The real benefit of SDN for transport networks may come from network virtualization capabilities via the programmable interfaces (termed as Client Virtual Network Interface (CVNI)) with client/application and the virtual control and management capability in the controller. New applications and services that this interface supports include both external customer applications (e.g., cloud bursting, virtual network slicing, bandwidth on demand, etc.) and internal applications (e.g., service specific routing, etc.). SDN CVNI provides open and programmable interfaces allowing a plethora of new applications/services plug-ins to be dynamically created via the interaction with the controller’s virtual control and management module.

The Virtual Network Control and Management (VNCM) module is a part of the SDN controller and interacts with applications via the CVNI in a fairly technology-agnostic and virtual fashion. Among the key functions of the VNCM is topology abstraction, both generic and service-specific. These abstraction capabilities are useful to expose to applications that need to understand underlying network resource information from the application’s standpoint. Generic topology abstraction allows the hiding of details of the real physical network topology and provides generic information such as network end points with or without some bottleneck links and path level cost, etc. A service-specific topology provides a deeper level of abstraction from generic topology to service specific. It is abstracted and reduced view of a limited set of network sources and destinations with some prime service-specific objectives such as (a) lowest monetary cost, (b) lowest latency, (c) highest reliability, (d) high bandwidth.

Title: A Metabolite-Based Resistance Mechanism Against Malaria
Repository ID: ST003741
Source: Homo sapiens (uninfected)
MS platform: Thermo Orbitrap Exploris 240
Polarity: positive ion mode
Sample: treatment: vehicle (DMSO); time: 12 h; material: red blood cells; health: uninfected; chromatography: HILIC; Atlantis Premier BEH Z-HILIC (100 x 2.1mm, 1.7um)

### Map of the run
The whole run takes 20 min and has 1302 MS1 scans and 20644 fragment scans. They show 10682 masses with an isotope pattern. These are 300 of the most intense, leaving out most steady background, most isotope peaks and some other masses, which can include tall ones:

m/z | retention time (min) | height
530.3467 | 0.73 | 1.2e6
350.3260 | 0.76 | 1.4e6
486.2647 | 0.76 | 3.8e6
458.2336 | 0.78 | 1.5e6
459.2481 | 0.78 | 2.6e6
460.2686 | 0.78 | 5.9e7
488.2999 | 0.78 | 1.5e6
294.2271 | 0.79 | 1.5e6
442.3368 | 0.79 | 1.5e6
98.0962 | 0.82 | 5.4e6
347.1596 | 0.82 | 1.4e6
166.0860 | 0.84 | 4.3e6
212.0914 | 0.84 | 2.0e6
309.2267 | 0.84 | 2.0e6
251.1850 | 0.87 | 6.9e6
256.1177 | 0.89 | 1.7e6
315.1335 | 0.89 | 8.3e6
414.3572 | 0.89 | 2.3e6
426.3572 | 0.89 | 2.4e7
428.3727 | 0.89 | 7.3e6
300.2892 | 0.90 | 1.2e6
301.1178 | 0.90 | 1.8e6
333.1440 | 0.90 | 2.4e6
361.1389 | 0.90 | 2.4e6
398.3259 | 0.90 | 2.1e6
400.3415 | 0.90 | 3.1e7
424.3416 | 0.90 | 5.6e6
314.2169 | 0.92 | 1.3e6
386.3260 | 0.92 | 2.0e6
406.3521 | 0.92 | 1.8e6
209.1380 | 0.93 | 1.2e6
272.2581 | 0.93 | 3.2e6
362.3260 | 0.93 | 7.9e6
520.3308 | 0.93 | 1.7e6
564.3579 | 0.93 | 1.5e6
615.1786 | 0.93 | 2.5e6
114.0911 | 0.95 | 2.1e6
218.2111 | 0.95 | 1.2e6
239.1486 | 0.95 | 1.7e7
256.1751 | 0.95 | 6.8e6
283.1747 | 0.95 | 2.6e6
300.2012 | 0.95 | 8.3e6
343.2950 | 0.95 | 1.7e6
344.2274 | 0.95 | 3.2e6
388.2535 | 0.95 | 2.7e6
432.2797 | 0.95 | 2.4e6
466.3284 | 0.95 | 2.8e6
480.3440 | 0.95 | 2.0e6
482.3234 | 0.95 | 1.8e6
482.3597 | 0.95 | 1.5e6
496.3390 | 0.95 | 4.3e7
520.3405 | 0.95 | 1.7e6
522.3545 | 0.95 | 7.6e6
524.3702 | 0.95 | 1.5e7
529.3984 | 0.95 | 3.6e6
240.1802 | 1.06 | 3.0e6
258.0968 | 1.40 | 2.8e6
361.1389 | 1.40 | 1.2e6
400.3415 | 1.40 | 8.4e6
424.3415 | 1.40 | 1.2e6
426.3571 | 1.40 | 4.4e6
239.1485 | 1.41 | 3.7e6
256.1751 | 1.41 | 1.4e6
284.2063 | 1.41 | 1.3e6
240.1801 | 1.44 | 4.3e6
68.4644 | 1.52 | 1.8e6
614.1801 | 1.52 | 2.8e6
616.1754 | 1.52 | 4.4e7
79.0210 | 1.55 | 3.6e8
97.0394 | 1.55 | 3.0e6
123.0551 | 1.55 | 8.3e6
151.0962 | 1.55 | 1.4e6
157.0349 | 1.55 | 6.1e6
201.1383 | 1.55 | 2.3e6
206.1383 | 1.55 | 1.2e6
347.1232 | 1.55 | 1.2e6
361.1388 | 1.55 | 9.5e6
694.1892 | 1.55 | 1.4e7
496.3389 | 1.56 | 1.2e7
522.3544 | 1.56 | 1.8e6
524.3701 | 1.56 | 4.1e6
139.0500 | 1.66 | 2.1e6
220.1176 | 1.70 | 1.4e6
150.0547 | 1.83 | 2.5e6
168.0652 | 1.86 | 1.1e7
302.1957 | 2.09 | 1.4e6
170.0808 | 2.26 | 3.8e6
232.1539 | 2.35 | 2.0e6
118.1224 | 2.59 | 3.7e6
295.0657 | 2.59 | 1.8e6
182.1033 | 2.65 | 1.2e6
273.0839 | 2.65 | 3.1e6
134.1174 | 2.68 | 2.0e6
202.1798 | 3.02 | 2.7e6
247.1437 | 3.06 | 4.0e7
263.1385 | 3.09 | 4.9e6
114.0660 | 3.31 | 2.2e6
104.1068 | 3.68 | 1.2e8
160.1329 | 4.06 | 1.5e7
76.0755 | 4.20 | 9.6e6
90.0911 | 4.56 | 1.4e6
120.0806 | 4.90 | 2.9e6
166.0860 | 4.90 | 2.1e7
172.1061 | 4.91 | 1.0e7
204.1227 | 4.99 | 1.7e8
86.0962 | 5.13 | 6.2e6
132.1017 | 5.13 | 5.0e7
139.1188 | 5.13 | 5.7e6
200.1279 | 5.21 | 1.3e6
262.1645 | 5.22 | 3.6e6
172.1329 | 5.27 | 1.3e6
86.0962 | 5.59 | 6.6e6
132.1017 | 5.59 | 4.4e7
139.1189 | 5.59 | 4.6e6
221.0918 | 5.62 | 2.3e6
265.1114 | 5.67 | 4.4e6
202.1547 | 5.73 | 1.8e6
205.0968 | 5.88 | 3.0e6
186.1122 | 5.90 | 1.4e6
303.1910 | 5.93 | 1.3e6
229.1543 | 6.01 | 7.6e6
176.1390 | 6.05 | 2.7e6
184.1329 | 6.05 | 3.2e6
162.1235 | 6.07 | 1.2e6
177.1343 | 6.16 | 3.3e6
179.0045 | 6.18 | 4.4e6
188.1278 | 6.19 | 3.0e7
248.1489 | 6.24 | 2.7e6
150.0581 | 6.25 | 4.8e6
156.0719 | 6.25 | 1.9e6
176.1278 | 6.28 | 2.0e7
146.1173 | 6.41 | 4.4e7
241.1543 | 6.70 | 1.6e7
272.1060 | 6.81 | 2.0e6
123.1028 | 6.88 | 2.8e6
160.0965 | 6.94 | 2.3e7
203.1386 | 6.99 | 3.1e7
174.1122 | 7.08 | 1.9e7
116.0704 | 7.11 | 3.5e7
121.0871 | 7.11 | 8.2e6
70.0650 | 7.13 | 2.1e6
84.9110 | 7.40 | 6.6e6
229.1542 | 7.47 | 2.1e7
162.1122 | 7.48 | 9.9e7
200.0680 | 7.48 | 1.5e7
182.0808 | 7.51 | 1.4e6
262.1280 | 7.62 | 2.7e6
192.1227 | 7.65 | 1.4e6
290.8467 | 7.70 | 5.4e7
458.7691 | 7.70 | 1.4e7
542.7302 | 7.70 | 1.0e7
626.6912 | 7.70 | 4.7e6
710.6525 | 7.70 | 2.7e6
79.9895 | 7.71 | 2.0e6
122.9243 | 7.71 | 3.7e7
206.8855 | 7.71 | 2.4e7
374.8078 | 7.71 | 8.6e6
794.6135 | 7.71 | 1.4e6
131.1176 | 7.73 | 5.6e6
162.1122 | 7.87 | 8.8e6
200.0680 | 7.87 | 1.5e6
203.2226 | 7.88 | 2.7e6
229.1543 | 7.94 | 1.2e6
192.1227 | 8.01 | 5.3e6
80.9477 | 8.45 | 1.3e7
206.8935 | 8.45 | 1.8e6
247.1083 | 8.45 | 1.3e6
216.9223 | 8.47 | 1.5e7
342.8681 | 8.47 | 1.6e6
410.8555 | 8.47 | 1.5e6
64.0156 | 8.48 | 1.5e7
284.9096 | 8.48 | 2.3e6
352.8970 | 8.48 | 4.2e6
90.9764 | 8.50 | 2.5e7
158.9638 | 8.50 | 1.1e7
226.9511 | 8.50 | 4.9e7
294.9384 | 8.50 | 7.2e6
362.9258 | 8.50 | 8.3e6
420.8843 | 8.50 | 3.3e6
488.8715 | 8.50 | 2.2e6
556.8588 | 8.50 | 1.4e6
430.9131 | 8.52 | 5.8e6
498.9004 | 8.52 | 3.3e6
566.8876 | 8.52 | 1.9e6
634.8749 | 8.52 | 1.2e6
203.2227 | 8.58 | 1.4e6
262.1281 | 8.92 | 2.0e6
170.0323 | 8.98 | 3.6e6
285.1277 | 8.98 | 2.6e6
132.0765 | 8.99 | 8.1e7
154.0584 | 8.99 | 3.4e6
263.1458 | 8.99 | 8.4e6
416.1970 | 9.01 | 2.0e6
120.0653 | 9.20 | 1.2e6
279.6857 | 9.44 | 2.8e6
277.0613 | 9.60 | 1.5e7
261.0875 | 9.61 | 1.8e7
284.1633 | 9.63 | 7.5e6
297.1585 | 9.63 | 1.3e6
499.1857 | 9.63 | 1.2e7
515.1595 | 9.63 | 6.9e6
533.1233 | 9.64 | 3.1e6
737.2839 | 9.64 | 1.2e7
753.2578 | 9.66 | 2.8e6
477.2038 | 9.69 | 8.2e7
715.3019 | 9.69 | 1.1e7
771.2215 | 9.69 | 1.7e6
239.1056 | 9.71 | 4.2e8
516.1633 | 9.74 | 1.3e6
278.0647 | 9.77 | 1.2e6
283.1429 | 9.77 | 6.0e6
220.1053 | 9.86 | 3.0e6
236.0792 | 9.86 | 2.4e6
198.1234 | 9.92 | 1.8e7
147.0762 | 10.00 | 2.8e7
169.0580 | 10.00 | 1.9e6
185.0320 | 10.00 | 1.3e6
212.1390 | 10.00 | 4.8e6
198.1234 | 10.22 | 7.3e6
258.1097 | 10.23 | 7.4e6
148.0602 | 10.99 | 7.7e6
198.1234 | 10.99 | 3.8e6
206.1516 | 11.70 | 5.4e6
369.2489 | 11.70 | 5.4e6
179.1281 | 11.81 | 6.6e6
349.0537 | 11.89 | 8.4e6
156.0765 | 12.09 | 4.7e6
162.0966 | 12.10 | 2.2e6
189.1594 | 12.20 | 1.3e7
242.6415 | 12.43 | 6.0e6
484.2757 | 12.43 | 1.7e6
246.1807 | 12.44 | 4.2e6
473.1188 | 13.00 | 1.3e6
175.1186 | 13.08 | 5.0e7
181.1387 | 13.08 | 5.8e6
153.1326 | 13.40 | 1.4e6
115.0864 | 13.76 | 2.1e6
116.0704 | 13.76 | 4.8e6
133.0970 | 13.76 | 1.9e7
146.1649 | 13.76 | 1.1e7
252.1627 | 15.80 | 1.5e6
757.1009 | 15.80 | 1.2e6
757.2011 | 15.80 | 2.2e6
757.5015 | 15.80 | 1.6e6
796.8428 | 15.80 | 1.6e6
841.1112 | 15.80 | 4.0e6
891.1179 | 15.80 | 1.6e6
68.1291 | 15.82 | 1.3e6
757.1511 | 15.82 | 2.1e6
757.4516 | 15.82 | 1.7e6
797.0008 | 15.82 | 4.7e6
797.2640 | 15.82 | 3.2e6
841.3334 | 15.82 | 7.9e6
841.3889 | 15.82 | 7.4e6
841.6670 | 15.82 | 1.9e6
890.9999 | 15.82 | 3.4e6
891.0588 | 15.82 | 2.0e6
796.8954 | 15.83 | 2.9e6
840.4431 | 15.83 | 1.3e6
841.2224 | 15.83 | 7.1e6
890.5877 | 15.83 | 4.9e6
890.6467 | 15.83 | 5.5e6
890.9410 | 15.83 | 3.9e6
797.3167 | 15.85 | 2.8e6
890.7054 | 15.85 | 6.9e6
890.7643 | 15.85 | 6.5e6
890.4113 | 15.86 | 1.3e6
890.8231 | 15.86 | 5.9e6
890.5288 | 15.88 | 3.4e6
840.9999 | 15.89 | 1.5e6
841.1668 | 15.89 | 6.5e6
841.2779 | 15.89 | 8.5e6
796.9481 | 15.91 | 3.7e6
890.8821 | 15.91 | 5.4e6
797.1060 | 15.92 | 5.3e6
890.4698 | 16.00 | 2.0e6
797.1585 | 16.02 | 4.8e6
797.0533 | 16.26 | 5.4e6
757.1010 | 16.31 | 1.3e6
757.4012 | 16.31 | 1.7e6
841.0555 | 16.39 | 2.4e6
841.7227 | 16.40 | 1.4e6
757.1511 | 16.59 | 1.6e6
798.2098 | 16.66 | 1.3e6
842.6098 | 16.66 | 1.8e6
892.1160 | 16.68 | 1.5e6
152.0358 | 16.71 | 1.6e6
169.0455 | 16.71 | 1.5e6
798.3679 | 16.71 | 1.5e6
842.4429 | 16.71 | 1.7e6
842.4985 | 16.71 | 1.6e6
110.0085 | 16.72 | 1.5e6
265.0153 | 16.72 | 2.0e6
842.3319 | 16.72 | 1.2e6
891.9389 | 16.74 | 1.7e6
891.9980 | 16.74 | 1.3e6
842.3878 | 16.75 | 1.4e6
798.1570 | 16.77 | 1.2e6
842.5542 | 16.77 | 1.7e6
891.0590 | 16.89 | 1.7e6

Our SDN architecture is based on standard interfaces and the utilization of control plane to delegate some functionality, which allows multi-vendor support. Simulation results demonstrate a substantial economic benefit with this architecture for transport networks.


Young is currently Principal Technologist at Huawei Technologies USA Research Center, Plano, Texas. He is leading optical transport control plane technology research and development. His research interest includes SDN, cloud computing architecture, cross stratum optimization, network virtualization, distributed path computation architecture, multi-layer traffic engineering methodology, and network optimization modeling and new concept development in optical control plane signaling and routing.

Prior to joining to Huawei Technologies, Young was a co-founder and a Principal Architect at Ceterus Networks (2001-2005) where he developed topology discovery protocol and control plane architecture for optical transport core product. Prior to joining to Ceterus Networks, Young was Principal Technical Staff Member at AT&T/Bell Labs in Middletown/Holmdel, New Jersey. At AT&T Labs (1996-2000), he was responsible for core IP/MPLS network architecture evolution and AT&T End-to-end architecture planning. He also involved voice/data convergence architecture planning and evolution. At Bell Labs (1987-1995), Young was responsible for developing dynamic routing schemes and traffic network management control and measurement development. He is currently active in IETF PCE and CCAMP WGs and ONF OTWG and is a co-author of several RFCs. He holds several patents in the area of dynamic routing and switching technology and several patents pending in optical networking.